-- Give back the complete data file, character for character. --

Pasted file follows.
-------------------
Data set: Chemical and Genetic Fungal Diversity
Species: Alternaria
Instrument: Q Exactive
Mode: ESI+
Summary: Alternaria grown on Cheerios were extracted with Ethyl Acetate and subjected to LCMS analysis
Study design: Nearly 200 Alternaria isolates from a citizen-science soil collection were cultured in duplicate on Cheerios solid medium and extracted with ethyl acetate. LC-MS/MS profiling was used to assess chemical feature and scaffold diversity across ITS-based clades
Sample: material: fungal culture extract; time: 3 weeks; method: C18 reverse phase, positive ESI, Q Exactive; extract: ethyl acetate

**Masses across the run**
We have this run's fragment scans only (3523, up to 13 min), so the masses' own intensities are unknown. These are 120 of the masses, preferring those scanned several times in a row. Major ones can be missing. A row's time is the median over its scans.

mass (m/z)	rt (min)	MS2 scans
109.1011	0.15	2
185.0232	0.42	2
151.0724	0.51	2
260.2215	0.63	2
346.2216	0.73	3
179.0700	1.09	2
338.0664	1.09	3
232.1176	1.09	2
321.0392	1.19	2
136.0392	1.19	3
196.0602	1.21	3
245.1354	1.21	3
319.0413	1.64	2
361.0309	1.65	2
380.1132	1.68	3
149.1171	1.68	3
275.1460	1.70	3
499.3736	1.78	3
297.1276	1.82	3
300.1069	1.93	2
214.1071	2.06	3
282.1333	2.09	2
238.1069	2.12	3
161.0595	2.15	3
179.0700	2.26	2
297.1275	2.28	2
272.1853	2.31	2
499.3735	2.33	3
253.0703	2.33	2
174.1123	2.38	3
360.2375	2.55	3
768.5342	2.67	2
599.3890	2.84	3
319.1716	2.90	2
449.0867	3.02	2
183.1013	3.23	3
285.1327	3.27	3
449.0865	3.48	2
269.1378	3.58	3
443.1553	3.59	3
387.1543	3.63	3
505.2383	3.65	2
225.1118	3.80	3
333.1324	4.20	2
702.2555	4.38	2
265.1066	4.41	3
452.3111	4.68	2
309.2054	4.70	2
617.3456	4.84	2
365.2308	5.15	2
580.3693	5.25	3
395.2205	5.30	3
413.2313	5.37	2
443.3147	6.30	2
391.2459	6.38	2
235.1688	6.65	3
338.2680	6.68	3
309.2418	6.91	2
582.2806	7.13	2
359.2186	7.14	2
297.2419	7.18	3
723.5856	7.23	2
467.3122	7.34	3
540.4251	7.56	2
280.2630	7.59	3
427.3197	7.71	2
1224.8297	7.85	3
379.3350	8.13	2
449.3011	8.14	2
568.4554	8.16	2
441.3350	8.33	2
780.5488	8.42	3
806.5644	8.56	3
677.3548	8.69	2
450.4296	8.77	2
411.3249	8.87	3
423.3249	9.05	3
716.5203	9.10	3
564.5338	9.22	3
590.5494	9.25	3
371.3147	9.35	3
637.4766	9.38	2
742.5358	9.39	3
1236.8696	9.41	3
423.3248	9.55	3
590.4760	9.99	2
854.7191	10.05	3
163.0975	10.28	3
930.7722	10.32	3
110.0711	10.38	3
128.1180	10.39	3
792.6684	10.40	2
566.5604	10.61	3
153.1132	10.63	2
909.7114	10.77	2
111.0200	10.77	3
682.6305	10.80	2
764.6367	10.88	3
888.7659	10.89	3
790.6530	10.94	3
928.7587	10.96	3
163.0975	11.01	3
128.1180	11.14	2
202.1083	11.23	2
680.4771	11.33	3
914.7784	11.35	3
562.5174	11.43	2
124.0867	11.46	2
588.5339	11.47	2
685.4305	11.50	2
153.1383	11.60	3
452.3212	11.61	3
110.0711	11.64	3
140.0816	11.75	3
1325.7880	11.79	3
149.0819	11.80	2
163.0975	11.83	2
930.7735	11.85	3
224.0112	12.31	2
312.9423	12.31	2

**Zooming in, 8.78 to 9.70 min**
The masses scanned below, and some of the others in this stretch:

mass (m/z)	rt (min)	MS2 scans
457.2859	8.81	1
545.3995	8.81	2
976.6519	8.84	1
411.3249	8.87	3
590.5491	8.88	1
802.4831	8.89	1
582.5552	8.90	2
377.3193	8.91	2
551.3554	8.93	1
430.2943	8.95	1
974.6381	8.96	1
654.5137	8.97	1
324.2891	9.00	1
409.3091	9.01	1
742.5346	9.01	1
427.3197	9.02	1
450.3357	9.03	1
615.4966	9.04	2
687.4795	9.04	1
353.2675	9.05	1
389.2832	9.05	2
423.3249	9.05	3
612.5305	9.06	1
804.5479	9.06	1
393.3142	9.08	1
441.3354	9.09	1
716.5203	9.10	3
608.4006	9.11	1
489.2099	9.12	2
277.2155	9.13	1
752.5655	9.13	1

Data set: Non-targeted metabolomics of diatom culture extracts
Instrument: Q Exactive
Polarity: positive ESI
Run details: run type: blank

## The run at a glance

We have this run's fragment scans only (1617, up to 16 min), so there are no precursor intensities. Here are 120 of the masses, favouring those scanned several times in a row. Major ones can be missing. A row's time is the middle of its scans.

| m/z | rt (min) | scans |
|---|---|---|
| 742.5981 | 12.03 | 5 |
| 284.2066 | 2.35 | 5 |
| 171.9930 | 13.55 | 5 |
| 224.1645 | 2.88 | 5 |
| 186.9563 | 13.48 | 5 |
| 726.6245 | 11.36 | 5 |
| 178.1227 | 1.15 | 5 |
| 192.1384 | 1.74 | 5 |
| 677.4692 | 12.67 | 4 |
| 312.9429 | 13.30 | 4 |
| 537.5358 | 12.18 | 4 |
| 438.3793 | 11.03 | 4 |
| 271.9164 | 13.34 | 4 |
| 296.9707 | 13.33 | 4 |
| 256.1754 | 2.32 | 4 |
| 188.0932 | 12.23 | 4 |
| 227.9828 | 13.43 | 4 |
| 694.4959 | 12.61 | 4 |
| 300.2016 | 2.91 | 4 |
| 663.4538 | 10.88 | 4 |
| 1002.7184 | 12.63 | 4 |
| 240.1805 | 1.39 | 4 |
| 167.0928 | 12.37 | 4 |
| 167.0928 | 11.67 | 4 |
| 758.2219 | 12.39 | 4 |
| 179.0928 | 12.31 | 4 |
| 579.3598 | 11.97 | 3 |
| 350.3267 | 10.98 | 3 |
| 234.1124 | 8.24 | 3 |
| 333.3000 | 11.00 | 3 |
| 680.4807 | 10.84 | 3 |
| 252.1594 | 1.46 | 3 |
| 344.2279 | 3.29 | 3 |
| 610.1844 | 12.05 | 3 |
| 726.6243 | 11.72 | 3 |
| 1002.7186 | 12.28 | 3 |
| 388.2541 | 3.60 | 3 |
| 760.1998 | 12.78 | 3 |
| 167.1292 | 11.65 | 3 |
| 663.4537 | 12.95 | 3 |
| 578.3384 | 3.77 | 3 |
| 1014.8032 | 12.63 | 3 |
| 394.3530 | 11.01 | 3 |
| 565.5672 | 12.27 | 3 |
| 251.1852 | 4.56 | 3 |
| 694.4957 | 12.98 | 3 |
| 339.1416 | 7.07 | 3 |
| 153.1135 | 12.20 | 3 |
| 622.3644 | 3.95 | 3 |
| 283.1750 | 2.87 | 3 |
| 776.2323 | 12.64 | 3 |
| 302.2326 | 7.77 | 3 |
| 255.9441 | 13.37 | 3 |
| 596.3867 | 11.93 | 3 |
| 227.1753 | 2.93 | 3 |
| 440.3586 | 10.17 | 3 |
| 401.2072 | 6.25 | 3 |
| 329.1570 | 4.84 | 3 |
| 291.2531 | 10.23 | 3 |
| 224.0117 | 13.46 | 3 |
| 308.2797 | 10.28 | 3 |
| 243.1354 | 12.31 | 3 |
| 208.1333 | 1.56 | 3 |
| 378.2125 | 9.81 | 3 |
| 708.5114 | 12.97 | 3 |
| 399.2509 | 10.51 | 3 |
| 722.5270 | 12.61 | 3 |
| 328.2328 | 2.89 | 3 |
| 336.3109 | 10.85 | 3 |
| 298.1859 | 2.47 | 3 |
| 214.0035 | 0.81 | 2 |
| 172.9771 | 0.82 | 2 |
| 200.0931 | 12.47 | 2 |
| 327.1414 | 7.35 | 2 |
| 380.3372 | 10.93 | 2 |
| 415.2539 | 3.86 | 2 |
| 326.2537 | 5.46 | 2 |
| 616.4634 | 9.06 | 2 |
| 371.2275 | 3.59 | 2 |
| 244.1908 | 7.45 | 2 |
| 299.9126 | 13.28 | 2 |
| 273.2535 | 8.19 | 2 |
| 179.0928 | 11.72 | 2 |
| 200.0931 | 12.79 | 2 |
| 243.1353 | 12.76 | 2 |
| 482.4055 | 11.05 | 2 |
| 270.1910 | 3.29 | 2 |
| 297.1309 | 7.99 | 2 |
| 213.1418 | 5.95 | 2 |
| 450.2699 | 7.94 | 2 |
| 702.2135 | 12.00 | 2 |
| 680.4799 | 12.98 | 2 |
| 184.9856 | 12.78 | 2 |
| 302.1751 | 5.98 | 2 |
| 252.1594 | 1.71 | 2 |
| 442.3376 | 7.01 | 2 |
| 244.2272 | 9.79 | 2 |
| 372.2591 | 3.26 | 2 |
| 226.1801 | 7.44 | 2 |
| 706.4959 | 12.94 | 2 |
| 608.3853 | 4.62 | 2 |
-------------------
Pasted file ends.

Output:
Data set: Chemical and Genetic Fungal Diversity
Species: Alternaria
Instrument: Q Exactive
Mode: ESI+
Summary: Alternaria grown on Cheerios were extracted with Ethyl Acetate and subjected to LCMS analysis
Study design: Nearly 200 Alternaria isolates from a citizen-science soil collection were cultured in duplicate on Cheerios solid medium and extracted with ethyl acetate. LC-MS/MS profiling was used to assess chemical feature and scaffold diversity across ITS-based clades
Sample: material: fungal culture extract; time: 3 weeks; method: C18 reverse phase, positive ESI, Q Exactive; extract: ethyl acetate

**Masses across the run**
We have this run's fragment scans only (3523, up to 13 min), so the masses' own intensities are unknown. These are 120 of the masses, preferring those scanned several times in a row. Major ones can be missing. A row's time is the median over its scans.

mass (m/z)	rt (min)	MS2 scans
109.1011	0.15	2
185.0232	0.42	2
151.0724	0.51	2
260.2215	0.63	2
346.2216	0.73	3
179.0700	1.09	2
338.0664	1.09	3
232.1176	1.09	2
321.0392	1.19	2
136.0392	1.19	3
196.0602	1.21	3
245.1354	1.21	3
319.0413	1.64	2
361.0309	1.65	2
380.1132	1.68	3
149.1171	1.68	3
275.1460	1.70	3
499.3736	1.78	3
297.1276	1.82	3
300.1069	1.93	2
214.1071	2.06	3
282.1333	2.09	2
238.1069	2.12	3
161.0595	2.15	3
179.0700	2.26	2
297.1275	2.28	2
272.1853	2.31	2
499.3735	2.33	3
253.0703	2.33	2
174.1123	2.38	3
360.2375	2.55	3
768.5342	2.67	2
599.3890	2.84	3
319.1716	2.90	2
449.0867	3.02	2
183.1013	3.23	3
285.1327	3.27	3
449.0865	3.48	2
269.1378	3.58	3
443.1553	3.59	3
387.1543	3.63	3
505.2383	3.65	2
225.1118	3.80	3
333.1324	4.20	2
702.2555	4.38	2
265.1066	4.41	3
452.3111	4.68	2
309.2054	4.70	2
617.3456	4.84	2
365.2308	5.15	2
580.3693	5.25	3
395.2205	5.30	3
413.2313	5.37	2
443.3147	6.30	2
391.2459	6.38	2
235.1688	6.65	3
338.2680	6.68	3
309.2418	6.91	2
582.2806	7.13	2
359.2186	7.14	2
297.2419	7.18	3
723.5856	7.23	2
467.3122	7.34	3
540.4251	7.56	2
280.2630	7.59	3
427.3197	7.71	2
1224.8297	7.85	3
379.3350	8.13	2
449.3011	8.14	2
568.4554	8.16	2
441.3350	8.33	2
780.5488	8.42	3
806.5644	8.56	3
677.3548	8.69	2
450.4296	8.77	2
411.3249	8.87	3
423.3249	9.05	3
716.5203	9.10	3
564.5338	9.22	3
590.5494	9.25	3
371.3147	9.35	3
637.4766	9.38	2
742.5358	9.39	3
1236.8696	9.41	3
423.3248	9.55	3
590.4760	9.99	2
854.7191	10.05	3
163.0975	10.28	3
930.7722	10.32	3
110.0711	10.38	3
128.1180	10.39	3
792.6684	10.40	2
566.5604	10.61	3
153.1132	10.63	2
909.7114	10.77	2
111.0200	10.77	3
682.6305	10.80	2
764.6367	10.88	3
888.7659	10.89	3
790.6530	10.94	3
928.7587	10.96	3
163.0975	11.01	3
128.1180	11.14	2
202.1083	11.23	2
680.4771	11.33	3
914.7784	11.35	3
562.5174	11.43	2
124.0867	11.46	2
588.5339	11.47	2
685.4305	11.50	2
153.1383	11.60	3
452.3212	11.61	3
110.0711	11.64	3
140.0816	11.75	3
1325.7880	11.79	3
149.0819	11.80	2
163.0975	11.83	2
930.7735	11.85	3
224.0112	12.31	2
312.9423	12.31	2

**Zooming in, 8.78 to 9.70 min**
The masses scanned below, and some of the others in this stretch:

mass (m/z)	rt (min)	MS2 scans
457.2859	8.81	1
545.3995	8.81	2
976.6519	8.84	1
411.3249	8.87	3
590.5491	8.88	1
802.4831	8.89	1
582.5552	8.90	2
377.3193	8.91	2
551.3554	8.93	1
430.2943	8.95	1
974.6381	8.96	1
654.5137	8.97	1
324.2891	9.00	1
409.3091	9.01	1
742.5346	9.01	1
427.3197	9.02	1
450.3357	9.03	1
615.4966	9.04	2
687.4795	9.04	1
353.2675	9.05	1
389.2832	9.05	2
423.3249	9.05	3
612.5305	9.06	1
804.5479	9.06	1
393.3142	9.08	1
441.3354	9.09	1
716.5203	9.10	3
608.4006	9.11	1
489.2099	9.12	2
277.2155	9.13	1
752.5655	9.13	1

Data set: Non-targeted metabolomics of diatom culture extracts
Instrument: Q Exactive
Polarity: positive ESI
Run details: run type: blank

## The run at a glance

We have this run's fragment scans only (1617, up to 16 min), so there are no precursor intensities. Here are 120 of the masses, favouring those scanned several times in a row. Major ones can be missing. A row's time is the middle of its scans.

| m/z | rt (min) | scans |
|---|---|---|
| 742.5981 | 12.03 | 5 |
| 284.2066 | 2.35 | 5 |
| 171.9930 | 13.55 | 5 |
| 224.1645 | 2.88 | 5 |
| 186.9563 | 13.48 | 5 |
| 726.6245 | 11.36 | 5 |
| 178.1227 | 1.15 | 5 |
| 192.1384 | 1.74 | 5 |
| 677.4692 | 12.67 | 4 |
| 312.9429 | 13.30 | 4 |
| 537.5358 | 12.18 | 4 |
| 438.3793 | 11.03 | 4 |
| 271.9164 | 13.34 | 4 |
| 296.9707 | 13.33 | 4 |
| 256.1754 | 2.32 | 4 |
| 188.0932 | 12.23 | 4 |
| 227.9828 | 13.43 | 4 |
| 694.4959 | 12.61 | 4 |
| 300.2016 | 2.91 | 4 |
| 663.4538 | 10.88 | 4 |
| 1002.7184 | 12.63 | 4 |
| 240.1805 | 1.39 | 4 |
| 167.0928 | 12.37 | 4 |
| 167.0928 | 11.67 | 4 |
| 758.2219 | 12.39 | 4 |
| 179.0928 | 12.31 | 4 |
| 579.3598 | 11.97 | 3 |
| 350.3267 | 10.98 | 3 |
| 234.1124 | 8.24 | 3 |
| 333.3000 | 11.00 | 3 |
| 680.4807 | 10.84 | 3 |
| 252.1594 | 1.46 | 3 |
| 344.2279 | 3.29 | 3 |
| 610.1844 | 12.05 | 3 |
| 726.6243 | 11.72 | 3 |
| 1002.7186 | 12.28 | 3 |
| 388.2541 | 3.60 | 3 |
| 760.1998 | 12.78 | 3 |
| 167.1292 | 11.65 | 3 |
| 663.4537 | 12.95 | 3 |
| 578.3384 | 3.77 | 3 |
| 1014.8032 | 12.63 | 3 |
| 394.3530 | 11.01 | 3 |
| 565.5672 | 12.27 | 3 |
| 251.1852 | 4.56 | 3 |
| 694.4957 | 12.98 | 3 |
| 339.1416 | 7.07 | 3 |
| 153.1135 | 12.20 | 3 |
| 622.3644 | 3.95 | 3 |
| 283.1750 | 2.87 | 3 |
| 776.2323 | 12.64 | 3 |
| 302.2326 | 7.77 | 3 |
| 255.9441 | 13.37 | 3 |
| 596.3867 | 11.93 | 3 |
| 227.1753 | 2.93 | 3 |
| 440.3586 | 10.17 | 3 |
| 401.2072 | 6.25 | 3 |
| 329.1570 | 4.84 | 3 |
| 291.2531 | 10.23 | 3 |
| 224.0117 | 13.46 | 3 |
| 308.2797 | 10.28 | 3 |
| 243.1354 | 12.31 | 3 |
| 208.1333 | 1.56 | 3 |
| 378.2125 | 9.81 | 3 |
| 708.5114 | 12.97 | 3 |
| 399.2509 | 10.51 | 3 |
| 722.5270 | 12.61 | 3 |
| 328.2328 | 2.89 | 3 |
| 336.3109 | 10.85 | 3 |
| 298.1859 | 2.47 | 3 |
| 214.0035 | 0.81 | 2 |
| 172.9771 | 0.82 | 2 |
| 200.0931 | 12.47 | 2 |
| 327.1414 | 7.35 | 2 |
| 380.3372 | 10.93 | 2 |
| 415.2539 | 3.86 | 2 |
| 326.2537 | 5.46 | 2 |
| 616.4634 | 9.06 | 2 |
| 371.2275 | 3.59 | 2 |
| 244.1908 | 7.45 | 2 |
| 299.9126 | 13.28 | 2 |
| 273.2535 | 8.19 | 2 |
| 179.0928 | 11.72 | 2 |
| 200.0931 | 12.79 | 2 |
| 243.1353 | 12.76 | 2 |
| 482.4055 | 11.05 | 2 |
| 270.1910 | 3.29 | 2 |
| 297.1309 | 7.99 | 2 |
| 213.1418 | 5.95 | 2 |
| 450.2699 | 7.94 | 2 |
| 702.2135 | 12.00 | 2 |
| 680.4799 | 12.98 | 2 |
| 184.9856 | 12.78 | 2 |
| 302.1751 | 5.98 | 2 |
| 252.1594 | 1.71 | 2 |
| 442.3376 | 7.01 | 2 |
| 244.2272 | 9.79 | 2 |
| 372.2591 | 3.26 | 2 |
| 226.1801 | 7.44 | 2 |
| 706.4959 | 12.94 | 2 |
| 608.3853 | 4.62 | 2 |